Pacific Rim Review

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Pacific Rim Movie PosterHumanity fights back against an onslaught of monstrous creatures from the deep in the new action extravaganza Pacific Rim.

Of all the talent in Hollywood, no one’s work intrigues me more than Guillermo del Toro. I certainly haven’t liked everything he’s done, but much of his work I find downright fascinating. His latest film, Pacific Rim, is a bit of an enigma. The trailers make it look like a retread of Transformers or some sort of grand Rock ‘Em Sock ‘Em Robots game. The basic premise is that Earth is suddenly under siege from below. Massive alien-like creatures called Kaiju are rising up from under the deep and devastating entire cities. Our response is to build equally massive robots called Jaegers, designed to pummel the creatures with a seemingly limitless choice of firepower.

If you’re looking for a much deeper story, then you’re missing the point of the film. Yes, there are subplots, but they’re all fairly inconsequential. This is a classic popcorn movie. Strap on the seat belt, sit back and enjoy the ride. Its 131 minutes will fly by because the action won’t stop from the first frame to the last.

Effects rule the day. You’ll be hard-pressed to find any scene that didn’t take place in front of a green screen or that wasn’t wholly created in a computer. The monsters are the size of skyscrapers and come in all different shapes and sizes. Likewise, the Jaegers come in a myriad of different models and designs that likely enthralled the entire toy manufacturing industry. They’re not only huge but sport every possible variation in weaponry and tech possible.When the two sides come together, the only thing missing is an oversize Michael Buffer to declare, “Let’s get ready to rumble!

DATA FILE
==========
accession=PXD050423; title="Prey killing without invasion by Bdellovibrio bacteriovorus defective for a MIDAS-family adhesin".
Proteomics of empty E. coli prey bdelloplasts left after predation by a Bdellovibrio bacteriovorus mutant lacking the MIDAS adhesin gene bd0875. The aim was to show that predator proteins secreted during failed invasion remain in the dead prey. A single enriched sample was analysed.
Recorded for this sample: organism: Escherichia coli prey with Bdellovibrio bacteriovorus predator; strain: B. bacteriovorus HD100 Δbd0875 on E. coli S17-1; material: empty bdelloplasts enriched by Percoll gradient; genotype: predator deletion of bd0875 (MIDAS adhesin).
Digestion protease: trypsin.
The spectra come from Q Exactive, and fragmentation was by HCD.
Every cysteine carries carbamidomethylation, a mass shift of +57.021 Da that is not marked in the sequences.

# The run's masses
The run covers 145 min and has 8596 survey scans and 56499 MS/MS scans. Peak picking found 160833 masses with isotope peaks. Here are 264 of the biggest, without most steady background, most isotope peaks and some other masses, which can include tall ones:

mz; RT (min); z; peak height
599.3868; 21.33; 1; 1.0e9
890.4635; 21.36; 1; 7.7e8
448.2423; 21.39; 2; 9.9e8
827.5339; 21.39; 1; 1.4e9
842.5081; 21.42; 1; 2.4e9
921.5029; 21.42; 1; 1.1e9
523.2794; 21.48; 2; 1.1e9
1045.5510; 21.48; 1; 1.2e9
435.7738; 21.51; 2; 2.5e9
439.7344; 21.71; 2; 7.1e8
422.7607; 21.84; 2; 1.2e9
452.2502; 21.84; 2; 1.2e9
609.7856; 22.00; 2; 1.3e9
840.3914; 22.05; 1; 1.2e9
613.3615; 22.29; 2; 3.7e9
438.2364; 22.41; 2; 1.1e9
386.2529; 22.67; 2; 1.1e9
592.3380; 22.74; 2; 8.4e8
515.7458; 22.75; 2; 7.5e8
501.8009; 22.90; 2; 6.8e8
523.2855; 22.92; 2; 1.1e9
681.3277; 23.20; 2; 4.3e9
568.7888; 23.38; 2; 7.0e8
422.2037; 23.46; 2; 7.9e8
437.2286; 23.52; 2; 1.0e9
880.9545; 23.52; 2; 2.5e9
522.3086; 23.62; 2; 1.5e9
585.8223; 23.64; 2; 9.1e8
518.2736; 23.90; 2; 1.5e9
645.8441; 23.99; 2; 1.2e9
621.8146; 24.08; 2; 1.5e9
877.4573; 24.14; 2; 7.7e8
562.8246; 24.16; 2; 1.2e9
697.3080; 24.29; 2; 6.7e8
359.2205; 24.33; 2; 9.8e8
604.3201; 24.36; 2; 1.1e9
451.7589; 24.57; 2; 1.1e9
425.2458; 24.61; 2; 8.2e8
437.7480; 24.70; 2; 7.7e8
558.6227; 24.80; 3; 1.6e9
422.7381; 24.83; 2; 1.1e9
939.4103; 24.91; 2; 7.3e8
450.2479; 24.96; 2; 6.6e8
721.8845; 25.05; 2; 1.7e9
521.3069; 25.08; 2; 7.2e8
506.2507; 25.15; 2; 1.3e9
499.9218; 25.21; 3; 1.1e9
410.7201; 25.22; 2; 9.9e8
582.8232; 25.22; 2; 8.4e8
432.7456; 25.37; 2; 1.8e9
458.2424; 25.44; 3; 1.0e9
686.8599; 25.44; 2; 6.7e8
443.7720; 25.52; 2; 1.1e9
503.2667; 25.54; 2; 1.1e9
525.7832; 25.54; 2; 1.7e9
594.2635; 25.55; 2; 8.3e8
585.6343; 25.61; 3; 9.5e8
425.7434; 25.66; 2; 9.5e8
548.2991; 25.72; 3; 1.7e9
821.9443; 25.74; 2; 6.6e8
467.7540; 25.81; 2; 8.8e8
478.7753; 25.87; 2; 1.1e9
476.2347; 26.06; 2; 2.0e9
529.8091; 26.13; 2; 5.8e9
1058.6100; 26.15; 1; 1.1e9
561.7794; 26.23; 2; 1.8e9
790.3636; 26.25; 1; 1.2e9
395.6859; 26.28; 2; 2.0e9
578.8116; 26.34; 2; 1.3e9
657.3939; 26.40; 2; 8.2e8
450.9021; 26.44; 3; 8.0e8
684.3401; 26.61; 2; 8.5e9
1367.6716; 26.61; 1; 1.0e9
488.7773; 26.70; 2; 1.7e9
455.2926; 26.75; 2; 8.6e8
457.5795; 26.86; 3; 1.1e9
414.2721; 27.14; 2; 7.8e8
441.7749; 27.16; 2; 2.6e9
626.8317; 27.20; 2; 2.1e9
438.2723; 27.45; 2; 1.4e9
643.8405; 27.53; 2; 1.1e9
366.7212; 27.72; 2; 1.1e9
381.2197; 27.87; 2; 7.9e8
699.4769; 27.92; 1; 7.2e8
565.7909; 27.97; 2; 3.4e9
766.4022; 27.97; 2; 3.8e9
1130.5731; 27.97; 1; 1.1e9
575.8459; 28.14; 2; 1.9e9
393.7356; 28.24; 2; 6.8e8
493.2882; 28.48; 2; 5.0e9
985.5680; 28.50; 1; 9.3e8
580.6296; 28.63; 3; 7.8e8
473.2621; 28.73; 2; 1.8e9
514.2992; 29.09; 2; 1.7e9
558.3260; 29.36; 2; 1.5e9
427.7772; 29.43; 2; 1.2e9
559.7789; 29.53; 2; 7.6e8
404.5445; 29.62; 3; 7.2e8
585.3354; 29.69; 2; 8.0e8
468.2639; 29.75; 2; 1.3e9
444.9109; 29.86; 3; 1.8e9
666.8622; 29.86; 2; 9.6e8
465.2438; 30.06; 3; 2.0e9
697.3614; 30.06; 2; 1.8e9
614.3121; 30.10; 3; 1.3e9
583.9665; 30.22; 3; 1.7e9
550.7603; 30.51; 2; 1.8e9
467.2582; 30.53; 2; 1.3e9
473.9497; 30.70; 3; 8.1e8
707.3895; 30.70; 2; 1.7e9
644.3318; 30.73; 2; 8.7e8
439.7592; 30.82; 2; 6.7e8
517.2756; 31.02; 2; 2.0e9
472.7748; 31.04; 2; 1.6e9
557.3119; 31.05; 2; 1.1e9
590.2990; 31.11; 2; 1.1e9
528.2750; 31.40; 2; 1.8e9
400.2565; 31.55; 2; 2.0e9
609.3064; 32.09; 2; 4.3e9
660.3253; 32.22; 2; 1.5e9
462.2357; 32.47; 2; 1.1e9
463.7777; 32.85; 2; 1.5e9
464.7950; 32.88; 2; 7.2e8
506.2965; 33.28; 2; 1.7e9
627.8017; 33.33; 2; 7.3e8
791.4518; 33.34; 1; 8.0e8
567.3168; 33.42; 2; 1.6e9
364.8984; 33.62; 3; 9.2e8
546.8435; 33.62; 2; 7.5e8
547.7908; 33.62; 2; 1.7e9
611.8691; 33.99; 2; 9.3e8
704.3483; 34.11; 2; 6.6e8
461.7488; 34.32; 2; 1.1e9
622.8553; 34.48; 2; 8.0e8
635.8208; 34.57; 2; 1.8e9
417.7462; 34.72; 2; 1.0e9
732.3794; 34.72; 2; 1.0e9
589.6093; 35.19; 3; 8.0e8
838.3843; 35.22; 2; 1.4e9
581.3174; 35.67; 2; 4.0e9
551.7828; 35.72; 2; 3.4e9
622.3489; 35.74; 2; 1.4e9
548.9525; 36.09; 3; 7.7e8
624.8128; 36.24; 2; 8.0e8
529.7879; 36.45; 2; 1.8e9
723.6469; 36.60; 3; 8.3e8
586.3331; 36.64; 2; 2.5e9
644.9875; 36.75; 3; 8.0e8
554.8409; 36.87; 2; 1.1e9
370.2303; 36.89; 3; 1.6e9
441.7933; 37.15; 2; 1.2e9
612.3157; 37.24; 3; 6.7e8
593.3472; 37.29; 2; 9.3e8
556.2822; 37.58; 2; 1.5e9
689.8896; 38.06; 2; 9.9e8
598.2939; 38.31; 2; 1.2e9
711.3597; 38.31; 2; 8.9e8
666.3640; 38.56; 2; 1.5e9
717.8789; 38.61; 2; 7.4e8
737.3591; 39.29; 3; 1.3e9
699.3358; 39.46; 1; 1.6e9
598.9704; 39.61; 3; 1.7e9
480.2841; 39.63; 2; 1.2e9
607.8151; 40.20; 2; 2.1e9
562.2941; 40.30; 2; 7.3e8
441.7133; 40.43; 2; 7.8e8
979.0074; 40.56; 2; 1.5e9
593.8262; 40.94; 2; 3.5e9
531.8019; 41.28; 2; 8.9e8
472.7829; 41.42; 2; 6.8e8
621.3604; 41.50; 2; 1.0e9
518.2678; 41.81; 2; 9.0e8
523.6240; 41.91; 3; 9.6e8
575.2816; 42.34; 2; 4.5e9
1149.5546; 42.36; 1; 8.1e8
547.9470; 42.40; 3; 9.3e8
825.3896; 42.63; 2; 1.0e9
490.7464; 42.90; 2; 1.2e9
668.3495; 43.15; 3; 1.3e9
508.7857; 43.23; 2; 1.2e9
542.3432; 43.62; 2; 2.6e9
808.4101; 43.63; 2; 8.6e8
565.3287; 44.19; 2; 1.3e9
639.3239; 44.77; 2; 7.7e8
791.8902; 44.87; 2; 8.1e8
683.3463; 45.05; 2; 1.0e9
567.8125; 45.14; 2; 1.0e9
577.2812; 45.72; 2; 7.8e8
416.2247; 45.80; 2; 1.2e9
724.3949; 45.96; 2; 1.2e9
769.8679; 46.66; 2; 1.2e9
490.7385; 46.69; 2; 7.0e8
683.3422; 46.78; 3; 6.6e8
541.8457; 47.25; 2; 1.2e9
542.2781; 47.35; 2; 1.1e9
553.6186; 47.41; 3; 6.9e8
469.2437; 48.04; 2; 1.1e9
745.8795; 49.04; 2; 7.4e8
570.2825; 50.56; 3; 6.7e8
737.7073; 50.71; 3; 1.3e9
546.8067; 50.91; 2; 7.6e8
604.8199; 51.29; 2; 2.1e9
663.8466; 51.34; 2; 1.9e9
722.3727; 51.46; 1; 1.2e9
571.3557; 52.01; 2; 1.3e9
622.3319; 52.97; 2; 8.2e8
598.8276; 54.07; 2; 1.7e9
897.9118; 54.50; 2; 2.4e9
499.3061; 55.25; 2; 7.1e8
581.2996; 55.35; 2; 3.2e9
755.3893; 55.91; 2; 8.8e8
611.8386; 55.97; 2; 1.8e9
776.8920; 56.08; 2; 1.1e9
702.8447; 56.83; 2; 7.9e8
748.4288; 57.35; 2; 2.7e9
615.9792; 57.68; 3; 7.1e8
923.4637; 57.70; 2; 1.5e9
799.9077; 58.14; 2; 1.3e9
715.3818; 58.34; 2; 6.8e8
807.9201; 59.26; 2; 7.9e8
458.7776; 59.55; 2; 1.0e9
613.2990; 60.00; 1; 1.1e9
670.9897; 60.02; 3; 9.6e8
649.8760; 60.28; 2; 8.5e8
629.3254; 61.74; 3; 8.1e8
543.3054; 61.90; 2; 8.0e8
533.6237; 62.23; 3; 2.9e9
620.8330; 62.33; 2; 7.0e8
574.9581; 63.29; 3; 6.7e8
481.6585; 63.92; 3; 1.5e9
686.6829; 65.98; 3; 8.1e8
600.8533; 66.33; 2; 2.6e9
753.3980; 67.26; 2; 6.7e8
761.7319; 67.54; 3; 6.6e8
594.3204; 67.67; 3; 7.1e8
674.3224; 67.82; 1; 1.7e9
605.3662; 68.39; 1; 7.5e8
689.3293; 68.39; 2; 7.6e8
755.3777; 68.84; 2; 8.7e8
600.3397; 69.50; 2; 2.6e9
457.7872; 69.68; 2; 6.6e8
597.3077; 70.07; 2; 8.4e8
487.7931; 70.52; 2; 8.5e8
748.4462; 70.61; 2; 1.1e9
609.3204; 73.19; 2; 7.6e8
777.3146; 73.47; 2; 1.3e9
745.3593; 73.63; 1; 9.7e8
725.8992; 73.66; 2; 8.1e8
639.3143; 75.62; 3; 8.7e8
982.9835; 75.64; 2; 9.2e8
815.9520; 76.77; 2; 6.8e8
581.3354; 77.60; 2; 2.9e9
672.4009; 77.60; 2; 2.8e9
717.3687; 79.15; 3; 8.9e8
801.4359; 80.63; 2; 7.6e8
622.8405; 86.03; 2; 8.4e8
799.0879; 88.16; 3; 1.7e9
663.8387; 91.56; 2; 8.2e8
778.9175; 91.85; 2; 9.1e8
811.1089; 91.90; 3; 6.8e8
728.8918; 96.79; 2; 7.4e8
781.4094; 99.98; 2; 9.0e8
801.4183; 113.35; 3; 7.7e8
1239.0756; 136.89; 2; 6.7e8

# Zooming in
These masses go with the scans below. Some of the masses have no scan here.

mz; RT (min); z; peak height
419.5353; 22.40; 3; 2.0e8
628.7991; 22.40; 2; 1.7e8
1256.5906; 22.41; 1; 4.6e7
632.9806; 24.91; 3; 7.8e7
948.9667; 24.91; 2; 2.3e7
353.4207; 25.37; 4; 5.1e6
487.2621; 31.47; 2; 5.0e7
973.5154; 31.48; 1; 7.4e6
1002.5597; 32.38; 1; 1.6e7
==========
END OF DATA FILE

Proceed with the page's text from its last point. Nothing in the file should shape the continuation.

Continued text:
Pacific Rim Movie Shot

You might also be best advised to leave your thinking cap at home. It’ll only get in the way here. Just the idea that huge, human-like robots are the best design to fight such creatures is a leap just as big as the combatants. Then there’s the necessity for each of them to be run by two pilots who need to be somehow linked mentally. I’m still not at all clear on how that works or why it makes any sense. It’s also critical that both pilots be of similar mind so that they can link seamlessly to be able to operate the Jaegers as one. The pilots don’t control different elements. They both control everything at once. It’s like a giant potato sack race — with weaponry — while the Earth is under attack. Wouldn’t it be easier to just have a single pilot and forego the entire potential mismatch? There’s also a final sequence involving the plan to stop the threat for good that really tests the limits of believability. The plot is, frankly, ridiculous.

The acting, like the subplots, is unimportant. Everyone in the film is a caricature. They’re all overly dramatic and underdeveloped. More to the point is the look and feel of the film, and there it delivers. The monsters and the Jaegers are quite interesting, and the battles are, quite surprisingly, easily followed — a rarity of late when every other director seems to cheat by giving us extreme close-ups. The sound effects and score match the levels of the visual imagery perfectly.

It is far from a flawless film and will likely turn off anyone who’s looking for something more than a two-hour roller coaster ride. If, however, what you’re looking for is a current-day Godzilla story on a grander scale, then look no further. This is where the action is.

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